December 10, 2018

Forcing Winter Vegetables

Forced winter vegetables like this Belgian Endive in my garden may be the next hot food trend home gardeners and chefs haven't  rediscovered yet.

Think about it - there was a time, and really not that very long ago  - like a hundred and fifty years or so ago, when there weren't any supermarkets. There was no refrigeration aside from ice and no air travel so summer vegetables were just that - summer vegetables. Everything else was preserved, pickled, fermented or was considered storage vegetables, kept in a cold frost-free root cellar.

OK. We know that, right? But it's not the truth.

Instagram is a good place to see where trends might be taking off. This Sea Kale (Crambe maritima) long valued by foodies in the UK seems to be becoming more popular, at least with chefs. Anyone looking for a luxury crop to try in North America still has plenty of opportunities to specialize if only they look to the past.

The fact is there were plenty of fresh veggies grown in the winter, especially if one lived near a large city like London or Paris in Europe, or in the Northeast in the US, for Boston was a leader in forced vegetables. Vegetables that were either sown in fall and raised under glass that was heated once the fuel furnace came onto the scene, or even more common, forced in hotbeds - cold frames specially designed to hold fresh, hot stable manure in a layer, and then covered over on cold nights with straw-filled quilts to hold the heat in.

My own roots of Belgian endive which are potted up in October and sprout in winter once brought into a warm, dark closet bring us the highest quality endives at the lowest cost.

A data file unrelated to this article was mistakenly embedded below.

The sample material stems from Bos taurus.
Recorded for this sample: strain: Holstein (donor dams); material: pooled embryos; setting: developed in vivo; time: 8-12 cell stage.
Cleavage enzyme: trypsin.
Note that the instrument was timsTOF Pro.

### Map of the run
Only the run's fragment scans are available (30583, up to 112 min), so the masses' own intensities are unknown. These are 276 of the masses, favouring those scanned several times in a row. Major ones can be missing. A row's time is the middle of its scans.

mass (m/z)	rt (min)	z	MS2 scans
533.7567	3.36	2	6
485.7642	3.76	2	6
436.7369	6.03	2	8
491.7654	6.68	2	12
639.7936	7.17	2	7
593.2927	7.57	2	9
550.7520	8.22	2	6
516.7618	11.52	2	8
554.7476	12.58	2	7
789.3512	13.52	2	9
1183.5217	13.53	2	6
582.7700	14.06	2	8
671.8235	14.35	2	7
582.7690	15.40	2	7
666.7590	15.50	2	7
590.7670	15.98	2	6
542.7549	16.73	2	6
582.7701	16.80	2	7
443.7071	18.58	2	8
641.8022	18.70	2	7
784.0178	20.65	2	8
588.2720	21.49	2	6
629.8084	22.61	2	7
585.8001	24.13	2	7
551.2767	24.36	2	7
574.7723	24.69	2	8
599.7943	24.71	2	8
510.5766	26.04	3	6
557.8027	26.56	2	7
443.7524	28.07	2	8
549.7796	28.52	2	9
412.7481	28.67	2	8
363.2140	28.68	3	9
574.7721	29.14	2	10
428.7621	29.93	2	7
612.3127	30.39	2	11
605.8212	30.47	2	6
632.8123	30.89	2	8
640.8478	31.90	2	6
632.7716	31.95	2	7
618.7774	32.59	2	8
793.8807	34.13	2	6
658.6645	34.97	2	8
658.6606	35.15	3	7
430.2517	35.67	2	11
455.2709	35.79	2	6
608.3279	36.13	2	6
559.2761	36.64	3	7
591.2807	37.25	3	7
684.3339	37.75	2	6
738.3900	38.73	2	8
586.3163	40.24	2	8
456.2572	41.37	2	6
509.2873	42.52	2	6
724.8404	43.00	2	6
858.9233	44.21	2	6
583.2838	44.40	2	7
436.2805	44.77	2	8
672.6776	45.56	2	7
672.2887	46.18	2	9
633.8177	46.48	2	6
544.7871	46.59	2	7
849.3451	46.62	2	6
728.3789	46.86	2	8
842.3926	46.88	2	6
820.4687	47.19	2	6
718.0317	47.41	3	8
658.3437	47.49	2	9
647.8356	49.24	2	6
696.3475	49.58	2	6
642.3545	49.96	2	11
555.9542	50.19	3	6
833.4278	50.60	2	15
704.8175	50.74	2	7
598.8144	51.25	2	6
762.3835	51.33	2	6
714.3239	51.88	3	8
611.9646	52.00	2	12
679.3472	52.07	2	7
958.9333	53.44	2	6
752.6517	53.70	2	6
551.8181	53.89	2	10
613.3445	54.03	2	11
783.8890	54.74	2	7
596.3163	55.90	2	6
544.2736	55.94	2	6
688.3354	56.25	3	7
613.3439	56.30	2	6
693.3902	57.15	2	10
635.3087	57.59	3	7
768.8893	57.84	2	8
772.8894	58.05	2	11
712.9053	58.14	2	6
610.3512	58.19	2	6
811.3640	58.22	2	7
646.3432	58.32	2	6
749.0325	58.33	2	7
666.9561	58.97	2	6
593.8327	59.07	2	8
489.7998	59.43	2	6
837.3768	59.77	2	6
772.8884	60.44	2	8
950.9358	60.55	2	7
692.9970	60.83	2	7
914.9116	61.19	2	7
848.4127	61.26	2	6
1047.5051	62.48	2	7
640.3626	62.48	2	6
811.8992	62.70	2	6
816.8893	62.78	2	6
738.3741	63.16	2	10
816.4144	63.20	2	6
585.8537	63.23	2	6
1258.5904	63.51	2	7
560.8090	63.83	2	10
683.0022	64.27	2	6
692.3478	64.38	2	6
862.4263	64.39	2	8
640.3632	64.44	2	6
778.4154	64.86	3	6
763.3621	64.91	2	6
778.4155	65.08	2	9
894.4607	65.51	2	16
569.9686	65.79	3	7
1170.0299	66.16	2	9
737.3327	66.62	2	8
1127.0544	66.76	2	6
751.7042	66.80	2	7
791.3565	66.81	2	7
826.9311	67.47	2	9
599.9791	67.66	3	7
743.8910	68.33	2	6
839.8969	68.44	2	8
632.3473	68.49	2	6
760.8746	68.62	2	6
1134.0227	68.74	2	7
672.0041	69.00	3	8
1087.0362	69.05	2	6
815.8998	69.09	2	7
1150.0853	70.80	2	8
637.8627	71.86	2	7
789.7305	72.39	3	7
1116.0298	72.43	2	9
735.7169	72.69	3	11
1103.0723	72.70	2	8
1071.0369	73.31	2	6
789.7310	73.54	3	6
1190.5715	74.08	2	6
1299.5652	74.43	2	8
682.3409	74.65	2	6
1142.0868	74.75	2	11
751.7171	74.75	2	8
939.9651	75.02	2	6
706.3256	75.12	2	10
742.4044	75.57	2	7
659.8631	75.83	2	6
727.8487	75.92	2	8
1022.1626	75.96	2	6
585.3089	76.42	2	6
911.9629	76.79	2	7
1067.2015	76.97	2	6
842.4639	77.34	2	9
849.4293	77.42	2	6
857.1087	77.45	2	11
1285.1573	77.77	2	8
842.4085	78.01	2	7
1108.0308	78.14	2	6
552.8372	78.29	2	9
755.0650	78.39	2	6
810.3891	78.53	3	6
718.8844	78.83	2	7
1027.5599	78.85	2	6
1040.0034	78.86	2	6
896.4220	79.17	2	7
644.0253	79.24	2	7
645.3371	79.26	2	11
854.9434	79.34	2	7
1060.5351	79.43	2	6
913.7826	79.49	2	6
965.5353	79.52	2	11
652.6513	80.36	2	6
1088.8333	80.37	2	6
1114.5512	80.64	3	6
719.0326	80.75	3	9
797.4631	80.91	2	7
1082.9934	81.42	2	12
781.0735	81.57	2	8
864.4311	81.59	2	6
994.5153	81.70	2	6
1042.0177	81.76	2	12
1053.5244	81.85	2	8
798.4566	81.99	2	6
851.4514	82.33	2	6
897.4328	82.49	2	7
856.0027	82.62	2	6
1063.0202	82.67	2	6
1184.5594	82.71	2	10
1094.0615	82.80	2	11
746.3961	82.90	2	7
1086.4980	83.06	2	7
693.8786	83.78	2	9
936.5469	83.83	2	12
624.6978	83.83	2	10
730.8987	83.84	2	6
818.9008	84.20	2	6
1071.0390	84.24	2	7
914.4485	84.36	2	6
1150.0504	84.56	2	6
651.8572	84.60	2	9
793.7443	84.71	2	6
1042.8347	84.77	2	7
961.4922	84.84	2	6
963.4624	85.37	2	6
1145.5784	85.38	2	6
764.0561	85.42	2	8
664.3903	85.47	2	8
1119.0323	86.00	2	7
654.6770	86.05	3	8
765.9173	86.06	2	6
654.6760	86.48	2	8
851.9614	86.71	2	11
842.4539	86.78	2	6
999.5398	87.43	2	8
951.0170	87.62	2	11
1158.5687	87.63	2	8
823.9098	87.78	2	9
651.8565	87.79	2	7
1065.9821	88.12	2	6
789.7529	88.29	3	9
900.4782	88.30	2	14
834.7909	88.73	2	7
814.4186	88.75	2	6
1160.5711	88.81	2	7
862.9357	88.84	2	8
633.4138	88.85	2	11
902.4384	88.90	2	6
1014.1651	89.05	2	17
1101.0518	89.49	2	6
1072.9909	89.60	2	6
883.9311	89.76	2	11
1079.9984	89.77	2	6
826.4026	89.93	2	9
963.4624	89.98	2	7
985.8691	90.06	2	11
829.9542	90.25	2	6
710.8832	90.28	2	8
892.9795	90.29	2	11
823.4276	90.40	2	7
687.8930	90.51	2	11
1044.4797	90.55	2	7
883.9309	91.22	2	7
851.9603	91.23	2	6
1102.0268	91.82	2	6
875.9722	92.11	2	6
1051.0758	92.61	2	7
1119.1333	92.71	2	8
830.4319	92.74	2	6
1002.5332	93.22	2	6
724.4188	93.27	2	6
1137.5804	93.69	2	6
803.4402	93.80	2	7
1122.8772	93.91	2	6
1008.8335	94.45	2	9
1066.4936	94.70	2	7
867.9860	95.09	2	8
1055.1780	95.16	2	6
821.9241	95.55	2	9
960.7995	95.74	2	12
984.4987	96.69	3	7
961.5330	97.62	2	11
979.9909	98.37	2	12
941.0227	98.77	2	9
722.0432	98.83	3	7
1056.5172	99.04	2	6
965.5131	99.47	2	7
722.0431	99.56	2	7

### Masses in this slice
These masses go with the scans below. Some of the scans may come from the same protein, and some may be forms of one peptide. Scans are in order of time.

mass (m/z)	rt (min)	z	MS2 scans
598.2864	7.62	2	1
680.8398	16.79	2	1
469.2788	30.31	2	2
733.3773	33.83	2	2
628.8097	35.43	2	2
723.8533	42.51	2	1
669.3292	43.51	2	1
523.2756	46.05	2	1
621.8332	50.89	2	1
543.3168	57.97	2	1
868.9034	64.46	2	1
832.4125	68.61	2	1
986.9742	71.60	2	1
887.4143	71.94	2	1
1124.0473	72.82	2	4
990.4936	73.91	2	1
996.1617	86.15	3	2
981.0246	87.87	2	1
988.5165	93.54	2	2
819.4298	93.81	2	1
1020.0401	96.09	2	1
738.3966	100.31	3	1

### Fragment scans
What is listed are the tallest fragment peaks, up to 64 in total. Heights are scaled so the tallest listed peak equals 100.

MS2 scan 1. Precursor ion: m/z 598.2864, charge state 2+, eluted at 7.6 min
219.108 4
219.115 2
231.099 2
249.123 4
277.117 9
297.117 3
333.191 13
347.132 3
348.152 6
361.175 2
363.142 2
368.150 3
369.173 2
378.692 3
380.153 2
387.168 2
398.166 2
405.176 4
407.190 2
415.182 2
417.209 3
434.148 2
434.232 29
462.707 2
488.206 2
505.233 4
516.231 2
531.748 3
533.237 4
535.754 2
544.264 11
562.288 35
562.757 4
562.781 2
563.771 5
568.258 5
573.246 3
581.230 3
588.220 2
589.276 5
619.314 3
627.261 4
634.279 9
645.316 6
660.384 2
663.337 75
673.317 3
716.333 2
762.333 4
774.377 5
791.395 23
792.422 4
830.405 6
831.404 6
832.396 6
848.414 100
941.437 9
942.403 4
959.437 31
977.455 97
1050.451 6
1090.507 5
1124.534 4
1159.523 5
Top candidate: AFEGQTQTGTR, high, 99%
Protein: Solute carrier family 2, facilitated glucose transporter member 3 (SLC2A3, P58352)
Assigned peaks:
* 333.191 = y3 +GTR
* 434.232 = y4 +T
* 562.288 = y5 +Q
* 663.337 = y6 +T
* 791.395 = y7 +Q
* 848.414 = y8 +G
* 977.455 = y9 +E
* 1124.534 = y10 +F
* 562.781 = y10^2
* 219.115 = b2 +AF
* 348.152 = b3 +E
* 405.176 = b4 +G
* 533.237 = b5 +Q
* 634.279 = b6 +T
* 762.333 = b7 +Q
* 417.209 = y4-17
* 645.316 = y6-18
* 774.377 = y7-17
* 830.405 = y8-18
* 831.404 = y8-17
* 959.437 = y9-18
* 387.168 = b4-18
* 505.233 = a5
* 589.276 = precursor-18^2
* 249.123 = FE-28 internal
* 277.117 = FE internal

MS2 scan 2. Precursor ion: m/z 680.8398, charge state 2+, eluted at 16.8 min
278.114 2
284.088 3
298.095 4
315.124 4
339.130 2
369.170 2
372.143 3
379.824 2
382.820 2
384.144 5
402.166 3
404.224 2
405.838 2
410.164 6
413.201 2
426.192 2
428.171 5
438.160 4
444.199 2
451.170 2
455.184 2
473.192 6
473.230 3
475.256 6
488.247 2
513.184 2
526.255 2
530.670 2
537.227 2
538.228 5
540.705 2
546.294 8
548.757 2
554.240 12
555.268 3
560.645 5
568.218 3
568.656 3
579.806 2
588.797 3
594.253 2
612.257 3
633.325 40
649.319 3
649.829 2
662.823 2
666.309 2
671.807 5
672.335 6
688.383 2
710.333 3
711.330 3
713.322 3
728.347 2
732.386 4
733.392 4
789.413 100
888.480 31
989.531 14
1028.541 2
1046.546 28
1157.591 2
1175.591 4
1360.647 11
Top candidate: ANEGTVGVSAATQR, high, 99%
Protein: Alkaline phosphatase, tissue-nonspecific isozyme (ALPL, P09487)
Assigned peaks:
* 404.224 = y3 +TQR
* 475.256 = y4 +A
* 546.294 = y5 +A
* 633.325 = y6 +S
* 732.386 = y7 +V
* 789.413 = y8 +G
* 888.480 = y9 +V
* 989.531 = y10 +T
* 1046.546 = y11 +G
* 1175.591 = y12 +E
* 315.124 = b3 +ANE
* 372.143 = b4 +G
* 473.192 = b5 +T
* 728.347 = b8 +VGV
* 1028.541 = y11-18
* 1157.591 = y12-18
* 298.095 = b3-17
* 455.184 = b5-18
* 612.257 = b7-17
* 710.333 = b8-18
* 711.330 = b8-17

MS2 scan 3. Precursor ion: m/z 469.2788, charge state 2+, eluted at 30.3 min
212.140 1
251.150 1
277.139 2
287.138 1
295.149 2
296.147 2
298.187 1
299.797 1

Some crops like forced rhubarb were dug in the autumn and forced into growth in complete darkness in caves or root cellars producing a very tender and pale pink product which is still valued today in the UK for its quality which is said to be far better than that of conventional rhubarb.

Homegrown Belgian endive like these from 2 years ago are very easy. I dare say that it is the easiest vegetable to grow given the fact that it demands poor soil and drought in summer and little more than moisture and darkness in winter.

As we enter the Holiday season, I often think of forced winter vegetables because they still feel special in a world where most everything travels by air over great distances to get to our markets. We live in a time where we have the great luxury (albeit at a great environmental cost( of having fresh strawberries every day of the year. Few younger people even think about this, but fresh produce year round is a relatively new idea.

Or is it?

In 1900 many old books and magazines show rhubarb being forced in North America in cold frames and hotbeds as early as January. Remember, there was little fresh produce or fruit then aside from canned or home preserves. A Holiday meal with fresh forced rhubarb was a luxury item.

My mind was blown recently when I discovered that the asparagus I just saw at our local Wegmans for Thanksgiving (what? Asparagus at Thanksgiving?) was actually not an unusual thing in 1880. Really. Especially in the Boston area, where I live. Suburban Boston towns like Belmont grew what is known as 'forced asparagus' in hotbed and greenhouse throughout much of the 19th century along with tomatoes, cucumbers, and melons which were made available to posh Boston and New York markets via train. Delivery beyond 200 miles in the cold winter wasn't practical, and this all ended by the end of the 19th century when transcontinental trains brought produce from the Westcoast, and when refrigeration by ice became more sophisticated.